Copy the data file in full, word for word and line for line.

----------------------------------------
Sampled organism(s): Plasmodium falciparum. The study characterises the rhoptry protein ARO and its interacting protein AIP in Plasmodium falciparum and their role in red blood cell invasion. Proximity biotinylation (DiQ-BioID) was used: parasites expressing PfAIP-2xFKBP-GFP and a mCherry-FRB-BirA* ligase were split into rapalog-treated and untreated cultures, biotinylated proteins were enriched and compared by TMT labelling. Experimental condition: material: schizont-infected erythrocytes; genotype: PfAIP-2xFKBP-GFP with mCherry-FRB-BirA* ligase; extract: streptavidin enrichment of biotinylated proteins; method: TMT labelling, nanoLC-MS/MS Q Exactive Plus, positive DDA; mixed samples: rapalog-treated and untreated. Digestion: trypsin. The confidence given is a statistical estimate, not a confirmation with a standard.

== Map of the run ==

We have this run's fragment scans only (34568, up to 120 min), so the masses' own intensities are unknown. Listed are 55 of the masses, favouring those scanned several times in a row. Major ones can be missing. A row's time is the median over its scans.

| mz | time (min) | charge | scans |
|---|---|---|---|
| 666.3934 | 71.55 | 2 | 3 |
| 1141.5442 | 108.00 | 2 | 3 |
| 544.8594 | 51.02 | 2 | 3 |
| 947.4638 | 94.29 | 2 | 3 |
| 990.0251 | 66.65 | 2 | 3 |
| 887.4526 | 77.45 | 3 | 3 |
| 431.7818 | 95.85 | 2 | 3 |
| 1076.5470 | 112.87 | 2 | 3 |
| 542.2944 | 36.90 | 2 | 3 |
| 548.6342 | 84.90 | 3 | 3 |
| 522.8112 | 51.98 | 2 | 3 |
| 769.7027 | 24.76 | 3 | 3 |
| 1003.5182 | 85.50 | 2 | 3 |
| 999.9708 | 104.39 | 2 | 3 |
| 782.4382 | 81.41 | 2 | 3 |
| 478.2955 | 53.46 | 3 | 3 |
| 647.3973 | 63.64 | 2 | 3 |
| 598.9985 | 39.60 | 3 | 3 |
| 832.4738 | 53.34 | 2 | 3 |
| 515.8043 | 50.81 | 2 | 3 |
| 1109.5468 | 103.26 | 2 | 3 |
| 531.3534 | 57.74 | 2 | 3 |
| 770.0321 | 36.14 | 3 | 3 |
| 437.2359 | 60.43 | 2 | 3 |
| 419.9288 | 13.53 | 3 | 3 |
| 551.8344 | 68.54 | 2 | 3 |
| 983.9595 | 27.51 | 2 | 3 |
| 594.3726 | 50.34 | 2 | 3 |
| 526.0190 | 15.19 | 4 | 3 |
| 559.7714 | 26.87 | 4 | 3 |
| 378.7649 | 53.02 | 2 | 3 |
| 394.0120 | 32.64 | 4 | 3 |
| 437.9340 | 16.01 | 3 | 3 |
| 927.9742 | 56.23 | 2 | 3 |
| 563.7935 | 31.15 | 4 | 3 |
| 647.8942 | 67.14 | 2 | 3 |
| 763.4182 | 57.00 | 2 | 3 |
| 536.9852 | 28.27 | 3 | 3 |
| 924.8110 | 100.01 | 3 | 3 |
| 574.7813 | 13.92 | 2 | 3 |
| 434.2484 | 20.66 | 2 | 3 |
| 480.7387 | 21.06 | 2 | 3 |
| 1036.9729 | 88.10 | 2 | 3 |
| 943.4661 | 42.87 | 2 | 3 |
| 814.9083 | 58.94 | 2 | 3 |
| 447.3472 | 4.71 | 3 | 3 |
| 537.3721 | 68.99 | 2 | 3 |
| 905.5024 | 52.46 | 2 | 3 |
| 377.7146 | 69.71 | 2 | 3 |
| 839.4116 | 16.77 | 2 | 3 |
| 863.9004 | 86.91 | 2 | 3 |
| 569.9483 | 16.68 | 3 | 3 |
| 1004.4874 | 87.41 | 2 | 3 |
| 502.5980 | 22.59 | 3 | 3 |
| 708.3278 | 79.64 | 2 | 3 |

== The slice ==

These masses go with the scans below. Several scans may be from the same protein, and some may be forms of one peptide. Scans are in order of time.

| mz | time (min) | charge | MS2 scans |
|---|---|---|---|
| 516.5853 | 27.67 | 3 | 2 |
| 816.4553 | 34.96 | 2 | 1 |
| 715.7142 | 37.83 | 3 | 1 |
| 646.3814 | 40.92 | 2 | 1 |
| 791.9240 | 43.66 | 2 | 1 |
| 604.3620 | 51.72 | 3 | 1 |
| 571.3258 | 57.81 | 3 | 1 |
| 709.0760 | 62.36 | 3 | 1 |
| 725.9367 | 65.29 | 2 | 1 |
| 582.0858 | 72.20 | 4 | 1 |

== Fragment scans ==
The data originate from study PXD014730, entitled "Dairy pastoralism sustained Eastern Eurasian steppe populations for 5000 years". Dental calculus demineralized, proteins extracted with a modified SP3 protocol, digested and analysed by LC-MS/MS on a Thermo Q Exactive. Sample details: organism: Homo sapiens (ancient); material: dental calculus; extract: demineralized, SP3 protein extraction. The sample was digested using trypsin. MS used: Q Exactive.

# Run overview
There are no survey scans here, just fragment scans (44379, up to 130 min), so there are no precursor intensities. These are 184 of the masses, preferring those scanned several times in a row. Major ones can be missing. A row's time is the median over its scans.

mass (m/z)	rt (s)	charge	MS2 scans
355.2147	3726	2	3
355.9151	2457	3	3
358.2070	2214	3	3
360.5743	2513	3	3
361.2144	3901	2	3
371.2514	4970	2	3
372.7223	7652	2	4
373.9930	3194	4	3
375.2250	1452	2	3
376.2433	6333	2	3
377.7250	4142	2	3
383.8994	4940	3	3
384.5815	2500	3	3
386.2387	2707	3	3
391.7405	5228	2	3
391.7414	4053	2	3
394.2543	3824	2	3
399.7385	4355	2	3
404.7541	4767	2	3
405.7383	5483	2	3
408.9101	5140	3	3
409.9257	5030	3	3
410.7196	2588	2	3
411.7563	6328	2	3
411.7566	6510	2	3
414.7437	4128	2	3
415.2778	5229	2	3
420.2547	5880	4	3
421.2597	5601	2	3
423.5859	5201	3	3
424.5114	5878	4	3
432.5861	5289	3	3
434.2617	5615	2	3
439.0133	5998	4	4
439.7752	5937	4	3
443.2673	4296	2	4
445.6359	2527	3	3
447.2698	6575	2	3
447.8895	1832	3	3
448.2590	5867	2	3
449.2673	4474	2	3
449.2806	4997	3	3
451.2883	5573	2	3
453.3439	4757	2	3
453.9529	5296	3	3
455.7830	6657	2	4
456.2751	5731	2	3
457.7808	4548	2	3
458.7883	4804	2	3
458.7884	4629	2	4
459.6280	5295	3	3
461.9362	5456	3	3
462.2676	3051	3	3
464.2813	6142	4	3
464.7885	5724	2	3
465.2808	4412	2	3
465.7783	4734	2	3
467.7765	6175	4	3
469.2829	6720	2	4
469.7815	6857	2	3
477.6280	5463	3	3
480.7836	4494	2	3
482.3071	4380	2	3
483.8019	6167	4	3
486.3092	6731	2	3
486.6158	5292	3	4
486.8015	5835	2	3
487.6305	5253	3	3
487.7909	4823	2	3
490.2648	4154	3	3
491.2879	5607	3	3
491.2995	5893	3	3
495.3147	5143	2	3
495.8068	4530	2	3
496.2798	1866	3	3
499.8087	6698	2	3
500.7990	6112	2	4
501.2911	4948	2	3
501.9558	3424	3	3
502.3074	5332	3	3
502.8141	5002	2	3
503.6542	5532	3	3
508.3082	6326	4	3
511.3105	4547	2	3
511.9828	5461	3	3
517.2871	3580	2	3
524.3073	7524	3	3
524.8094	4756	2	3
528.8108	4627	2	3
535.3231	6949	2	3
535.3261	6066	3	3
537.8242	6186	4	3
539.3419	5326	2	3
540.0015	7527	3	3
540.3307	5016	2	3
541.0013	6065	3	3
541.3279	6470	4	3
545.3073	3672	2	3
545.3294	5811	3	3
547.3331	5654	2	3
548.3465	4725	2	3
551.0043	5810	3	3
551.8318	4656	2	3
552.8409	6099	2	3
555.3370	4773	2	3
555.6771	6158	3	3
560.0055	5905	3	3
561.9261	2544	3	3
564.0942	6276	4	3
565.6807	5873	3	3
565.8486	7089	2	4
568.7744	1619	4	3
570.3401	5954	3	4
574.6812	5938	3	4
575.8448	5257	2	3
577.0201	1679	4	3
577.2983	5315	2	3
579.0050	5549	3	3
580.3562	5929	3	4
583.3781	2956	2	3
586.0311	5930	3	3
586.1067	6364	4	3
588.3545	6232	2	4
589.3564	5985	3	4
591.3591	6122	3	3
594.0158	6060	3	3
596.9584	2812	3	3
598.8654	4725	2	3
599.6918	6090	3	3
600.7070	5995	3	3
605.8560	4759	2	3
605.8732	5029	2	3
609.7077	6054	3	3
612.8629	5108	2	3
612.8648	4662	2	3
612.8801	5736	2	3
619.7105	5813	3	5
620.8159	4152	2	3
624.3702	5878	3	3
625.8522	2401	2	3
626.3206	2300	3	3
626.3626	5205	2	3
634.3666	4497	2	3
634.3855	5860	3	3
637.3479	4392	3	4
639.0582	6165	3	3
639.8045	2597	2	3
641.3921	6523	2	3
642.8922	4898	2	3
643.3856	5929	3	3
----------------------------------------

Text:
Sampled organism(s): Plasmodium falciparum. The study characterises the rhoptry protein ARO and its interacting protein AIP in Plasmodium falciparum and their role in red blood cell invasion. Proximity biotinylation (DiQ-BioID) was used: parasites expressing PfAIP-2xFKBP-GFP and a mCherry-FRB-BirA* ligase were split into rapalog-treated and untreated cultures, biotinylated proteins were enriched and compared by TMT labelling. Experimental condition: material: schizont-infected erythrocytes; genotype: PfAIP-2xFKBP-GFP with mCherry-FRB-BirA* ligase; extract: streptavidin enrichment of biotinylated proteins; method: TMT labelling, nanoLC-MS/MS Q Exactive Plus, positive DDA; mixed samples: rapalog-treated and untreated. Digestion: trypsin. The confidence given is a statistical estimate, not a confirmation with a standard.

== Map of the run ==

We have this run's fragment scans only (34568, up to 120 min), so the masses' own intensities are unknown. Listed are 55 of the masses, favouring those scanned several times in a row. Major ones can be missing. A row's time is the median over its scans.

| mz | time (min) | charge | scans |
|---|---|---|---|
| 666.3934 | 71.55 | 2 | 3 |
| 1141.5442 | 108.00 | 2 | 3 |
| 544.8594 | 51.02 | 2 | 3 |
| 947.4638 | 94.29 | 2 | 3 |
| 990.0251 | 66.65 | 2 | 3 |
| 887.4526 | 77.45 | 3 | 3 |
| 431.7818 | 95.85 | 2 | 3 |
| 1076.5470 | 112.87 | 2 | 3 |
| 542.2944 | 36.90 | 2 | 3 |
| 548.6342 | 84.90 | 3 | 3 |
| 522.8112 | 51.98 | 2 | 3 |
| 769.7027 | 24.76 | 3 | 3 |
| 1003.5182 | 85.50 | 2 | 3 |
| 999.9708 | 104.39 | 2 | 3 |
| 782.4382 | 81.41 | 2 | 3 |
| 478.2955 | 53.46 | 3 | 3 |
| 647.3973 | 63.64 | 2 | 3 |
| 598.9985 | 39.60 | 3 | 3 |
| 832.4738 | 53.34 | 2 | 3 |
| 515.8043 | 50.81 | 2 | 3 |
| 1109.5468 | 103.26 | 2 | 3 |
| 531.3534 | 57.74 | 2 | 3 |
| 770.0321 | 36.14 | 3 | 3 |
| 437.2359 | 60.43 | 2 | 3 |
| 419.9288 | 13.53 | 3 | 3 |
| 551.8344 | 68.54 | 2 | 3 |
| 983.9595 | 27.51 | 2 | 3 |
| 594.3726 | 50.34 | 2 | 3 |
| 526.0190 | 15.19 | 4 | 3 |
| 559.7714 | 26.87 | 4 | 3 |
| 378.7649 | 53.02 | 2 | 3 |
| 394.0120 | 32.64 | 4 | 3 |
| 437.9340 | 16.01 | 3 | 3 |
| 927.9742 | 56.23 | 2 | 3 |
| 563.7935 | 31.15 | 4 | 3 |
| 647.8942 | 67.14 | 2 | 3 |
| 763.4182 | 57.00 | 2 | 3 |
| 536.9852 | 28.27 | 3 | 3 |
| 924.8110 | 100.01 | 3 | 3 |
| 574.7813 | 13.92 | 2 | 3 |
| 434.2484 | 20.66 | 2 | 3 |
| 480.7387 | 21.06 | 2 | 3 |
| 1036.9729 | 88.10 | 2 | 3 |
| 943.4661 | 42.87 | 2 | 3 |
| 814.9083 | 58.94 | 2 | 3 |
| 447.3472 | 4.71 | 3 | 3 |
| 537.3721 | 68.99 | 2 | 3 |
| 905.5024 | 52.46 | 2 | 3 |
| 377.7146 | 69.71 | 2 | 3 |
| 839.4116 | 16.77 | 2 | 3 |
| 863.9004 | 86.91 | 2 | 3 |
| 569.9483 | 16.68 | 3 | 3 |
| 1004.4874 | 87.41 | 2 | 3 |
| 502.5980 | 22.59 | 3 | 3 |
| 708.3278 | 79.64 | 2 | 3 |

== The slice ==

These masses go with the scans below. Several scans may be from the same protein, and some may be forms of one peptide. Scans are in order of time.

| mz | time (min) | charge | MS2 scans |
|---|---|---|---|
| 516.5853 | 27.67 | 3 | 2 |
| 816.4553 | 34.96 | 2 | 1 |
| 715.7142 | 37.83 | 3 | 1 |
| 646.3814 | 40.92 | 2 | 1 |
| 791.9240 | 43.66 | 2 | 1 |
| 604.3620 | 51.72 | 3 | 1 |
| 571.3258 | 57.81 | 3 | 1 |
| 709.0760 | 62.36 | 3 | 1 |
| 725.9367 | 65.29 | 2 | 1 |
| 582.0858 | 72.20 | 4 | 1 |

== Fragment scans ==
The data originate from study PXD014730, entitled "Dairy pastoralism sustained Eastern Eurasian steppe populations for 5000 years". Dental calculus demineralized, proteins extracted with a modified SP3 protocol, digested and analysed by LC-MS/MS on a Thermo Q Exactive. Sample details: organism: Homo sapiens (ancient); material: dental calculus; extract: demineralized, SP3 protein extraction. The sample was digested using trypsin. MS used: Q Exactive.

# Run overview
There are no survey scans here, just fragment scans (44379, up to 130 min), so there are no precursor intensities. These are 184 of the masses, preferring those scanned several times in a row. Major ones can be missing. A row's time is the median over its scans.

mass (m/z)	rt (s)	charge	MS2 scans
355.2147	3726	2	3
355.9151	2457	3	3
358.2070	2214	3	3
360.5743	2513	3	3
361.2144	3901	2	3
371.2514	4970	2	3
372.7223	7652	2	4
373.9930	3194	4	3
375.2250	1452	2	3
376.2433	6333	2	3
377.7250	4142	2	3
383.8994	4940	3	3
384.5815	2500	3	3
386.2387	2707	3	3
391.7405	5228	2	3
391.7414	4053	2	3
394.2543	3824	2	3
399.7385	4355	2	3
404.7541	4767	2	3
405.7383	5483	2	3
408.9101	5140	3	3
409.9257	5030	3	3
410.7196	2588	2	3
411.7563	6328	2	3
411.7566	6510	2	3
414.7437	4128	2	3
415.2778	5229	2	3
420.2547	5880	4	3
421.2597	5601	2	3
423.5859	5201	3	3
424.5114	5878	4	3
432.5861	5289	3	3
434.2617	5615	2	3
439.0133	5998	4	4
439.7752	5937	4	3
443.2673	4296	2	4
445.6359	2527	3	3
447.2698	6575	2	3
447.8895	1832	3	3
448.2590	5867	2	3
449.2673	4474	2	3
449.2806	4997	3	3
451.2883	5573	2	3
453.3439	4757	2	3
453.9529	5296	3	3
455.7830	6657	2	4
456.2751	5731	2	3
457.7808	4548	2	3
458.7883	4804	2	3
458.7884	4629	2	4
459.6280	5295	3	3
461.9362	5456	3	3
462.2676	3051	3	3
464.2813	6142	4	3
464.7885	5724	2	3
465.2808	4412	2	3
465.7783	4734	2	3
467.7765	6175	4	3
469.2829	6720	2	4
469.7815	6857	2	3
477.6280	5463	3	3
480.7836	4494	2	3
482.3071	4380	2	3
483.8019	6167	4	3
486.3092	6731	2	3
486.6158	5292	3	4
486.8015	5835	2	3
487.6305	5253	3	3
487.7909	4823	2	3
490.2648	4154	3	3
491.2879	5607	3	3
491.2995	5893	3	3
495.3147	5143	2	3
495.8068	4530	2	3
496.2798	1866	3	3
499.8087	6698	2	3
500.7990	6112	2	4
501.2911	4948	2	3
501.9558	3424	3	3
502.3074	5332	3	3
502.8141	5002	2	3
503.6542	5532	3	3
508.3082	6326	4	3
511.3105	4547	2	3
511.9828	5461	3	3
517.2871	3580	2	3
524.3073	7524	3	3
524.8094	4756	2	3
528.8108	4627	2	3
535.3231	6949	2	3
535.3261	6066	3	3
537.8242	6186	4	3
539.3419	5326	2	3
540.0015	7527	3	3
540.3307	5016	2	3
541.0013	6065	3	3
541.3279	6470	4	3
545.3073	3672	2	3
545.3294	5811	3	3
547.3331	5654	2	3
548.3465	4725	2	3
551.0043	5810	3	3
551.8318	4656	2	3
552.8409	6099	2	3
555.3370	4773	2	3
555.6771	6158	3	3
560.0055	5905	3	3
561.9261	2544	3	3
564.0942	6276	4	3
565.6807	5873	3	3
565.8486	7089	2	4
568.7744	1619	4	3
570.3401	5954	3	4
574.6812	5938	3	4
575.8448	5257	2	3
577.0201	1679	4	3
577.2983	5315	2	3
579.0050	5549	3	3
580.3562	5929	3	4
583.3781	2956	2	3
586.0311	5930	3	3
586.1067	6364	4	3
588.3545	6232	2	4
589.3564	5985	3	4
591.3591	6122	3	3
594.0158	6060	3	3
596.9584	2812	3	3
598.8654	4725	2	3
599.6918	6090	3	3
600.7070	5995	3	3
605.8560	4759	2	3
605.8732	5029	2	3
609.7077	6054	3	3
612.8629	5108	2	3
612.8648	4662	2	3
612.8801	5736	2	3
619.7105	5813	3	5
620.8159	4152	2	3
624.3702	5878	3	3
625.8522	2401	2	3
626.3206	2300	3	3
626.3626	5205	2	3
634.3666	4497	2	3
634.3855	5860	3	3
637.3479	4392	3	4
639.0582	6165	3	3
639.8045	2597	2	3
641.3921	6523	2	3
642.8922	4898	2	3
643.3856	5929	3	3